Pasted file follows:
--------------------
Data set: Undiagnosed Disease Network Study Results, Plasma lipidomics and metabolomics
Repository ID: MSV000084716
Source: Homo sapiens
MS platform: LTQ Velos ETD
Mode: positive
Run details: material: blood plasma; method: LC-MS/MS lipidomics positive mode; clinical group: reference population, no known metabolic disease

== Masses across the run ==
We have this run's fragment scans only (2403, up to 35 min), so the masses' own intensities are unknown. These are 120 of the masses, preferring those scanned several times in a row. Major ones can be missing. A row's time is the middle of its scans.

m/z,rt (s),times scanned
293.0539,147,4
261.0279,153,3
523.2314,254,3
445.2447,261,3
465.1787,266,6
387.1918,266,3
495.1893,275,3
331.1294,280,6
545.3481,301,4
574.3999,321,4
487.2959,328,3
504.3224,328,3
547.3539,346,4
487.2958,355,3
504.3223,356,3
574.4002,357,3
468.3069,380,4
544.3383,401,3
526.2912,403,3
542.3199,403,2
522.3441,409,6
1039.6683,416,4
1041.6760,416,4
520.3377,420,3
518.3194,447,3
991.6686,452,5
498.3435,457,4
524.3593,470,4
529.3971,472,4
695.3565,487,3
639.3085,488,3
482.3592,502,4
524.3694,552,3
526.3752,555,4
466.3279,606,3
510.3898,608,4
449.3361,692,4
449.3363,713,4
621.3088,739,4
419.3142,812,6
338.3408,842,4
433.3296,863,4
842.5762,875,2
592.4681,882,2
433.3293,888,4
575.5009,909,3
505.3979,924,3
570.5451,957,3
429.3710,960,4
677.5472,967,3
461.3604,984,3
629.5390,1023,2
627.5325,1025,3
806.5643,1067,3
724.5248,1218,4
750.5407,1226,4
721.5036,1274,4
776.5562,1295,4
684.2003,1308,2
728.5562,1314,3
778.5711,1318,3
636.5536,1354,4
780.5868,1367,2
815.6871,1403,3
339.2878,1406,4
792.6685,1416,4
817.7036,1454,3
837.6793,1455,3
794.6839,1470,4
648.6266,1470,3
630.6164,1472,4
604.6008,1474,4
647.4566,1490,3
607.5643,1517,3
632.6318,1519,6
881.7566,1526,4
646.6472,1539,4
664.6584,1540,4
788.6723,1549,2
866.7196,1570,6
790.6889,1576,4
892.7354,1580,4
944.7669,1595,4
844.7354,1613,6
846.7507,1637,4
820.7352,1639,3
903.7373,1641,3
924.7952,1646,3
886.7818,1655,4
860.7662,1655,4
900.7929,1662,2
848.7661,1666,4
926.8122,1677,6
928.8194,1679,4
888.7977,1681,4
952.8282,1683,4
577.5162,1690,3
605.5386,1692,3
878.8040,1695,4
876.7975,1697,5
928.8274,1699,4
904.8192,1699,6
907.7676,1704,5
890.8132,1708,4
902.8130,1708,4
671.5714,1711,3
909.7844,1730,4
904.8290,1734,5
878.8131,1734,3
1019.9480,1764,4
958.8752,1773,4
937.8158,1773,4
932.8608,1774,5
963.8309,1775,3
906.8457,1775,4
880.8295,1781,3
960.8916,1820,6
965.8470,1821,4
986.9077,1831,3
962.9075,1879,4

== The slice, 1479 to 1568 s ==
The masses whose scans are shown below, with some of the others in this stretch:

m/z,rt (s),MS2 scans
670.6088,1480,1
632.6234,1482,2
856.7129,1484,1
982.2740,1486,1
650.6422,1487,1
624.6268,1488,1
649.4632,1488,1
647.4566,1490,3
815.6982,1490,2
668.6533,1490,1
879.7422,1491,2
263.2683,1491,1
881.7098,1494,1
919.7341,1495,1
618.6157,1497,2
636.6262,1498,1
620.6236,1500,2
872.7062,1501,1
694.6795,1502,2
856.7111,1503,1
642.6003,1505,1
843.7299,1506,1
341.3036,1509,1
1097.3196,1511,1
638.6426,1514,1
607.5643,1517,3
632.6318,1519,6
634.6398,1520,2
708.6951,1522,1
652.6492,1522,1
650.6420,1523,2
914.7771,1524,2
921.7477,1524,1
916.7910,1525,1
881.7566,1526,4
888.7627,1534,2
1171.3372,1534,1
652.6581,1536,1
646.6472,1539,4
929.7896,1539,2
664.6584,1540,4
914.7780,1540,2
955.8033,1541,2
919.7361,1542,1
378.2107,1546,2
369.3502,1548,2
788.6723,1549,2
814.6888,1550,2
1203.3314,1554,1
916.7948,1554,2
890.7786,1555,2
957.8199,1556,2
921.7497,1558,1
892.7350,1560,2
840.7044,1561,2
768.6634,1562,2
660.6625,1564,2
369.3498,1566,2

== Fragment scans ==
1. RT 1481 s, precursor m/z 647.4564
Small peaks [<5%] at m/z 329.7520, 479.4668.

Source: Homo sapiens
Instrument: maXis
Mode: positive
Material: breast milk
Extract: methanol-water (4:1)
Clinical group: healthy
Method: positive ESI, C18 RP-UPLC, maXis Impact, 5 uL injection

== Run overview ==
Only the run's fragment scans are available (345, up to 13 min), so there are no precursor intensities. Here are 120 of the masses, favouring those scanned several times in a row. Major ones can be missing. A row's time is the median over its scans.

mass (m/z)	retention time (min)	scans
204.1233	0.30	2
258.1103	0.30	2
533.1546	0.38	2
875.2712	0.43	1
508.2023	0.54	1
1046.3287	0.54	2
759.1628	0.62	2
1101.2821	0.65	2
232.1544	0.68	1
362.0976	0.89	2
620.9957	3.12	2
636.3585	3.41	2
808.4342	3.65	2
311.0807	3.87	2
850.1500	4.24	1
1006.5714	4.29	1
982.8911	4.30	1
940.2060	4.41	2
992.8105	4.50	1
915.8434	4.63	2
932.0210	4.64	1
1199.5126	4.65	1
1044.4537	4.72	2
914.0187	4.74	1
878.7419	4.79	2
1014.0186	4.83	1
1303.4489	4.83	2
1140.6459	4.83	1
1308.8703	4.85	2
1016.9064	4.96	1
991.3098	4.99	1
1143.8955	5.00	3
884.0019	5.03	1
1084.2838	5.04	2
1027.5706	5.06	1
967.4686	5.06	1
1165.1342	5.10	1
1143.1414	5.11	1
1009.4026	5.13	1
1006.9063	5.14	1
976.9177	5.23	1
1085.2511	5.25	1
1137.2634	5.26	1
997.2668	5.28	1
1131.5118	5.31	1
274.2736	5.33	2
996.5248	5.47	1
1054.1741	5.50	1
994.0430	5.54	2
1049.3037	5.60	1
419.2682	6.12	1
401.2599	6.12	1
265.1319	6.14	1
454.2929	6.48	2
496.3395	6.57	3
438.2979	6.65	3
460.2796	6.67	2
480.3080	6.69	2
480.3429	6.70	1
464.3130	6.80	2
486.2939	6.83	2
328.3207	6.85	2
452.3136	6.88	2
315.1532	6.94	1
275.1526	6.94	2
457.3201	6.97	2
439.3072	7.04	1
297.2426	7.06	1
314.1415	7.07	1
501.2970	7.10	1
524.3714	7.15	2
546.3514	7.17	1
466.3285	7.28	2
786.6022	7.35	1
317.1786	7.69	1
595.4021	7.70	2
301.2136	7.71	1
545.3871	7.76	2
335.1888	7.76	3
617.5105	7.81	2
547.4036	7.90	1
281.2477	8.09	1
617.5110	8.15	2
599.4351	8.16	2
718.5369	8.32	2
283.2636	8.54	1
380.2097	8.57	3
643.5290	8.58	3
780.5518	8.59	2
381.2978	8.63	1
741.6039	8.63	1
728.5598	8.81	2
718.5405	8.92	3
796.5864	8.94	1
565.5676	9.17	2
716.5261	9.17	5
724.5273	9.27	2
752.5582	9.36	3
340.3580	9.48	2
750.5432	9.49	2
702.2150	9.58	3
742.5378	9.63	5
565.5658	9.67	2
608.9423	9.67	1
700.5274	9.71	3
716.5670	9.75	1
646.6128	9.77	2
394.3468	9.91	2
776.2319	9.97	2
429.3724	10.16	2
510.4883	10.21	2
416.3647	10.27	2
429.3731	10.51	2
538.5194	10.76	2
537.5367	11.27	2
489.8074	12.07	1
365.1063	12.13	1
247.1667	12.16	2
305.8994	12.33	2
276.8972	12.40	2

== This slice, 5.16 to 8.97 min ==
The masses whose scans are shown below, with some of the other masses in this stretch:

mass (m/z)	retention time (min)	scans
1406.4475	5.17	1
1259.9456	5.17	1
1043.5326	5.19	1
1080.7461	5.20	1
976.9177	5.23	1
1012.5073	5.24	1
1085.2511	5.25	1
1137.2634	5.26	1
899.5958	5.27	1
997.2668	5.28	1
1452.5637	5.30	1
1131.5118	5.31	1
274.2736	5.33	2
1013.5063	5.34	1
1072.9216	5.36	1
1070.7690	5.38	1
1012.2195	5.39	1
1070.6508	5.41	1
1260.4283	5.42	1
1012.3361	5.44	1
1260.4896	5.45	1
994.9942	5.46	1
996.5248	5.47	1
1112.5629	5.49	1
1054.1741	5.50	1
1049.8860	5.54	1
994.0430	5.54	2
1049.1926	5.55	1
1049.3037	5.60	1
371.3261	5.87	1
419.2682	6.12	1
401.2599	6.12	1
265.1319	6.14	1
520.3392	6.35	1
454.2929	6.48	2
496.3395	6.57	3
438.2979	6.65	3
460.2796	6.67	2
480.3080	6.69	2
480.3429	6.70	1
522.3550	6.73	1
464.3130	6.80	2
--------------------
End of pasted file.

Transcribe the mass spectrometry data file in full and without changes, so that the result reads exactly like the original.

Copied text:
Data set: Undiagnosed Disease Network Study Results, Plasma lipidomics and metabolomics
Repository ID: MSV000084716
Source: Homo sapiens
MS platform: LTQ Velos ETD
Mode: positive
Run details: material: blood plasma; method: LC-MS/MS lipidomics positive mode; clinical group: reference population, no known metabolic disease

== Masses across the run ==
We have this run's fragment scans only (2403, up to 35 min), so the masses' own intensities are unknown. These are 120 of the masses, preferring those scanned several times in a row. Major ones can be missing. A row's time is the middle of its scans.

m/z,rt (s),times scanned
293.0539,147,4
261.0279,153,3
523.2314,254,3
445.2447,261,3
465.1787,266,6
387.1918,266,3
495.1893,275,3
331.1294,280,6
545.3481,301,4
574.3999,321,4
487.2959,328,3
504.3224,328,3
547.3539,346,4
487.2958,355,3
504.3223,356,3
574.4002,357,3
468.3069,380,4
544.3383,401,3
526.2912,403,3
542.3199,403,2
522.3441,409,6
1039.6683,416,4
1041.6760,416,4
520.3377,420,3
518.3194,447,3
991.6686,452,5
498.3435,457,4
524.3593,470,4
529.3971,472,4
695.3565,487,3
639.3085,488,3
482.3592,502,4
524.3694,552,3
526.3752,555,4
466.3279,606,3
510.3898,608,4
449.3361,692,4
449.3363,713,4
621.3088,739,4
419.3142,812,6
338.3408,842,4
433.3296,863,4
842.5762,875,2
592.4681,882,2
433.3293,888,4
575.5009,909,3
505.3979,924,3
570.5451,957,3
429.3710,960,4
677.5472,967,3
461.3604,984,3
629.5390,1023,2
627.5325,1025,3
806.5643,1067,3
724.5248,1218,4
750.5407,1226,4
721.5036,1274,4
776.5562,1295,4
684.2003,1308,2
728.5562,1314,3
778.5711,1318,3
636.5536,1354,4
780.5868,1367,2
815.6871,1403,3
339.2878,1406,4
792.6685,1416,4
817.7036,1454,3
837.6793,1455,3
794.6839,1470,4
648.6266,1470,3
630.6164,1472,4
604.6008,1474,4
647.4566,1490,3
607.5643,1517,3
632.6318,1519,6
881.7566,1526,4
646.6472,1539,4
664.6584,1540,4
788.6723,1549,2
866.7196,1570,6
790.6889,1576,4
892.7354,1580,4
944.7669,1595,4
844.7354,1613,6
846.7507,1637,4
820.7352,1639,3
903.7373,1641,3
924.7952,1646,3
886.7818,1655,4
860.7662,1655,4
900.7929,1662,2
848.7661,1666,4
926.8122,1677,6
928.8194,1679,4
888.7977,1681,4
952.8282,1683,4
577.5162,1690,3
605.5386,1692,3
878.8040,1695,4
876.7975,1697,5
928.8274,1699,4
904.8192,1699,6
907.7676,1704,5
890.8132,1708,4
902.8130,1708,4
671.5714,1711,3
909.7844,1730,4
904.8290,1734,5
878.8131,1734,3
1019.9480,1764,4
958.8752,1773,4
937.8158,1773,4
932.8608,1774,5
963.8309,1775,3
906.8457,1775,4
880.8295,1781,3
960.8916,1820,6
965.8470,1821,4
986.9077,1831,3
962.9075,1879,4

== The slice, 1479 to 1568 s ==
The masses whose scans are shown below, with some of the others in this stretch:

m/z,rt (s),MS2 scans
670.6088,1480,1
632.6234,1482,2
856.7129,1484,1
982.2740,1486,1
650.6422,1487,1
624.6268,1488,1
649.4632,1488,1
647.4566,1490,3
815.6982,1490,2
668.6533,1490,1
879.7422,1491,2
263.2683,1491,1
881.7098,1494,1
919.7341,1495,1
618.6157,1497,2
636.6262,1498,1
620.6236,1500,2
872.7062,1501,1
694.6795,1502,2
856.7111,1503,1
642.6003,1505,1
843.7299,1506,1
341.3036,1509,1
1097.3196,1511,1
638.6426,1514,1
607.5643,1517,3
632.6318,1519,6
634.6398,1520,2
708.6951,1522,1
652.6492,1522,1
650.6420,1523,2
914.7771,1524,2
921.7477,1524,1
916.7910,1525,1
881.7566,1526,4
888.7627,1534,2
1171.3372,1534,1
652.6581,1536,1
646.6472,1539,4
929.7896,1539,2
664.6584,1540,4
914.7780,1540,2
955.8033,1541,2
919.7361,1542,1
378.2107,1546,2
369.3502,1548,2
788.6723,1549,2
814.6888,1550,2
1203.3314,1554,1
916.7948,1554,2
890.7786,1555,2
957.8199,1556,2
921.7497,1558,1
892.7350,1560,2
840.7044,1561,2
768.6634,1562,2
660.6625,1564,2
369.3498,1566,2

== Fragment scans ==
1. RT 1481 s, precursor m/z 647.4564
Small peaks [<5%] at m/z 329.7520, 479.4668.

Source: Homo sapiens
Instrument: maXis
Mode: positive
Material: breast milk
Extract: methanol-water (4:1)
Clinical group: healthy
Method: positive ESI, C18 RP-UPLC, maXis Impact, 5 uL injection

== Run overview ==
Only the run's fragment scans are available (345, up to 13 min), so there are no precursor intensities. Here are 120 of the masses, favouring those scanned several times in a row. Major ones can be missing. A row's time is the median over its scans.

mass (m/z)	retention time (min)	scans
204.1233	0.30	2
258.1103	0.30	2
533.1546	0.38	2
875.2712	0.43	1
508.2023	0.54	1
1046.3287	0.54	2
759.1628	0.62	2
1101.2821	0.65	2
232.1544	0.68	1
362.0976	0.89	2
620.9957	3.12	2
636.3585	3.41	2
808.4342	3.65	2
311.0807	3.87	2
850.1500	4.24	1
1006.5714	4.29	1
982.8911	4.30	1
940.2060	4.41	2
992.8105	4.50	1
915.8434	4.63	2
932.0210	4.64	1
1199.5126	4.65	1
1044.4537	4.72	2
914.0187	4.74	1
878.7419	4.79	2
1014.0186	4.83	1
1303.4489	4.83	2
1140.6459	4.83	1
1308.8703	4.85	2
1016.9064	4.96	1
991.3098	4.99	1
1143.8955	5.00	3
884.0019	5.03	1
1084.2838	5.04	2
1027.5706	5.06	1
967.4686	5.06	1
1165.1342	5.10	1
1143.1414	5.11	1
1009.4026	5.13	1
1006.9063	5.14	1
976.9177	5.23	1
1085.2511	5.25	1
1137.2634	5.26	1
997.2668	5.28	1
1131.5118	5.31	1
274.2736	5.33	2
996.5248	5.47	1
1054.1741	5.50	1
994.0430	5.54	2
1049.3037	5.60	1
419.2682	6.12	1
401.2599	6.12	1
265.1319	6.14	1
454.2929	6.48	2
496.3395	6.57	3
438.2979	6.65	3
460.2796	6.67	2
480.3080	6.69	2
480.3429	6.70	1
464.3130	6.80	2
486.2939	6.83	2
328.3207	6.85	2
452.3136	6.88	2
315.1532	6.94	1
275.1526	6.94	2
457.3201	6.97	2
439.3072	7.04	1
297.2426	7.06	1
314.1415	7.07	1
501.2970	7.10	1
524.3714	7.15	2
546.3514	7.17	1
466.3285	7.28	2
786.6022	7.35	1
317.1786	7.69	1
595.4021	7.70	2
301.2136	7.71	1
545.3871	7.76	2
335.1888	7.76	3
617.5105	7.81	2
547.4036	7.90	1
281.2477	8.09	1
617.5110	8.15	2
599.4351	8.16	2
718.5369	8.32	2
283.2636	8.54	1
380.2097	8.57	3
643.5290	8.58	3
780.5518	8.59	2
381.2978	8.63	1
741.6039	8.63	1
728.5598	8.81	2
718.5405	8.92	3
796.5864	8.94	1
565.5676	9.17	2
716.5261	9.17	5
724.5273	9.27	2
752.5582	9.36	3
340.3580	9.48	2
750.5432	9.49	2
702.2150	9.58	3
742.5378	9.63	5
565.5658	9.67	2
608.9423	9.67	1
700.5274	9.71	3
716.5670	9.75	1
646.6128	9.77	2
394.3468	9.91	2
776.2319	9.97	2
429.3724	10.16	2
510.4883	10.21	2
416.3647	10.27	2
429.3731	10.51	2
538.5194	10.76	2
537.5367	11.27	2
489.8074	12.07	1
365.1063	12.13	1
247.1667	12.16	2
305.8994	12.33	2
276.8972	12.40	2

== This slice, 5.16 to 8.97 min ==
The masses whose scans are shown below, with some of the other masses in this stretch:

mass (m/z)	retention time (min)	scans
1406.4475	5.17	1
1259.9456	5.17	1
1043.5326	5.19	1
1080.7461	5.20	1
976.9177	5.23	1
1012.5073	5.24	1
1085.2511	5.25	1
1137.2634	5.26	1
899.5958	5.27	1
997.2668	5.28	1
1452.5637	5.30	1
1131.5118	5.31	1
274.2736	5.33	2
1013.5063	5.34	1
1072.9216	5.36	1
1070.7690	5.38	1
1012.2195	5.39	1
1070.6508	5.41	1
1260.4283	5.42	1
1012.3361	5.44	1
1260.4896	5.45	1
994.9942	5.46	1
996.5248	5.47	1
1112.5629	5.49	1
1054.1741	5.50	1
1049.8860	5.54	1
994.0430	5.54	2
1049.1926	5.55	1
1049.3037	5.60	1
371.3261	5.87	1
419.2682	6.12	1
401.2599	6.12	1
265.1319	6.14	1
520.3392	6.35	1
454.2929	6.48	2
496.3395	6.57	3
438.2979	6.65	3
460.2796	6.67	2
480.3080	6.69	2
480.3429	6.70	1
522.3550	6.73	1
464.3130	6.80	2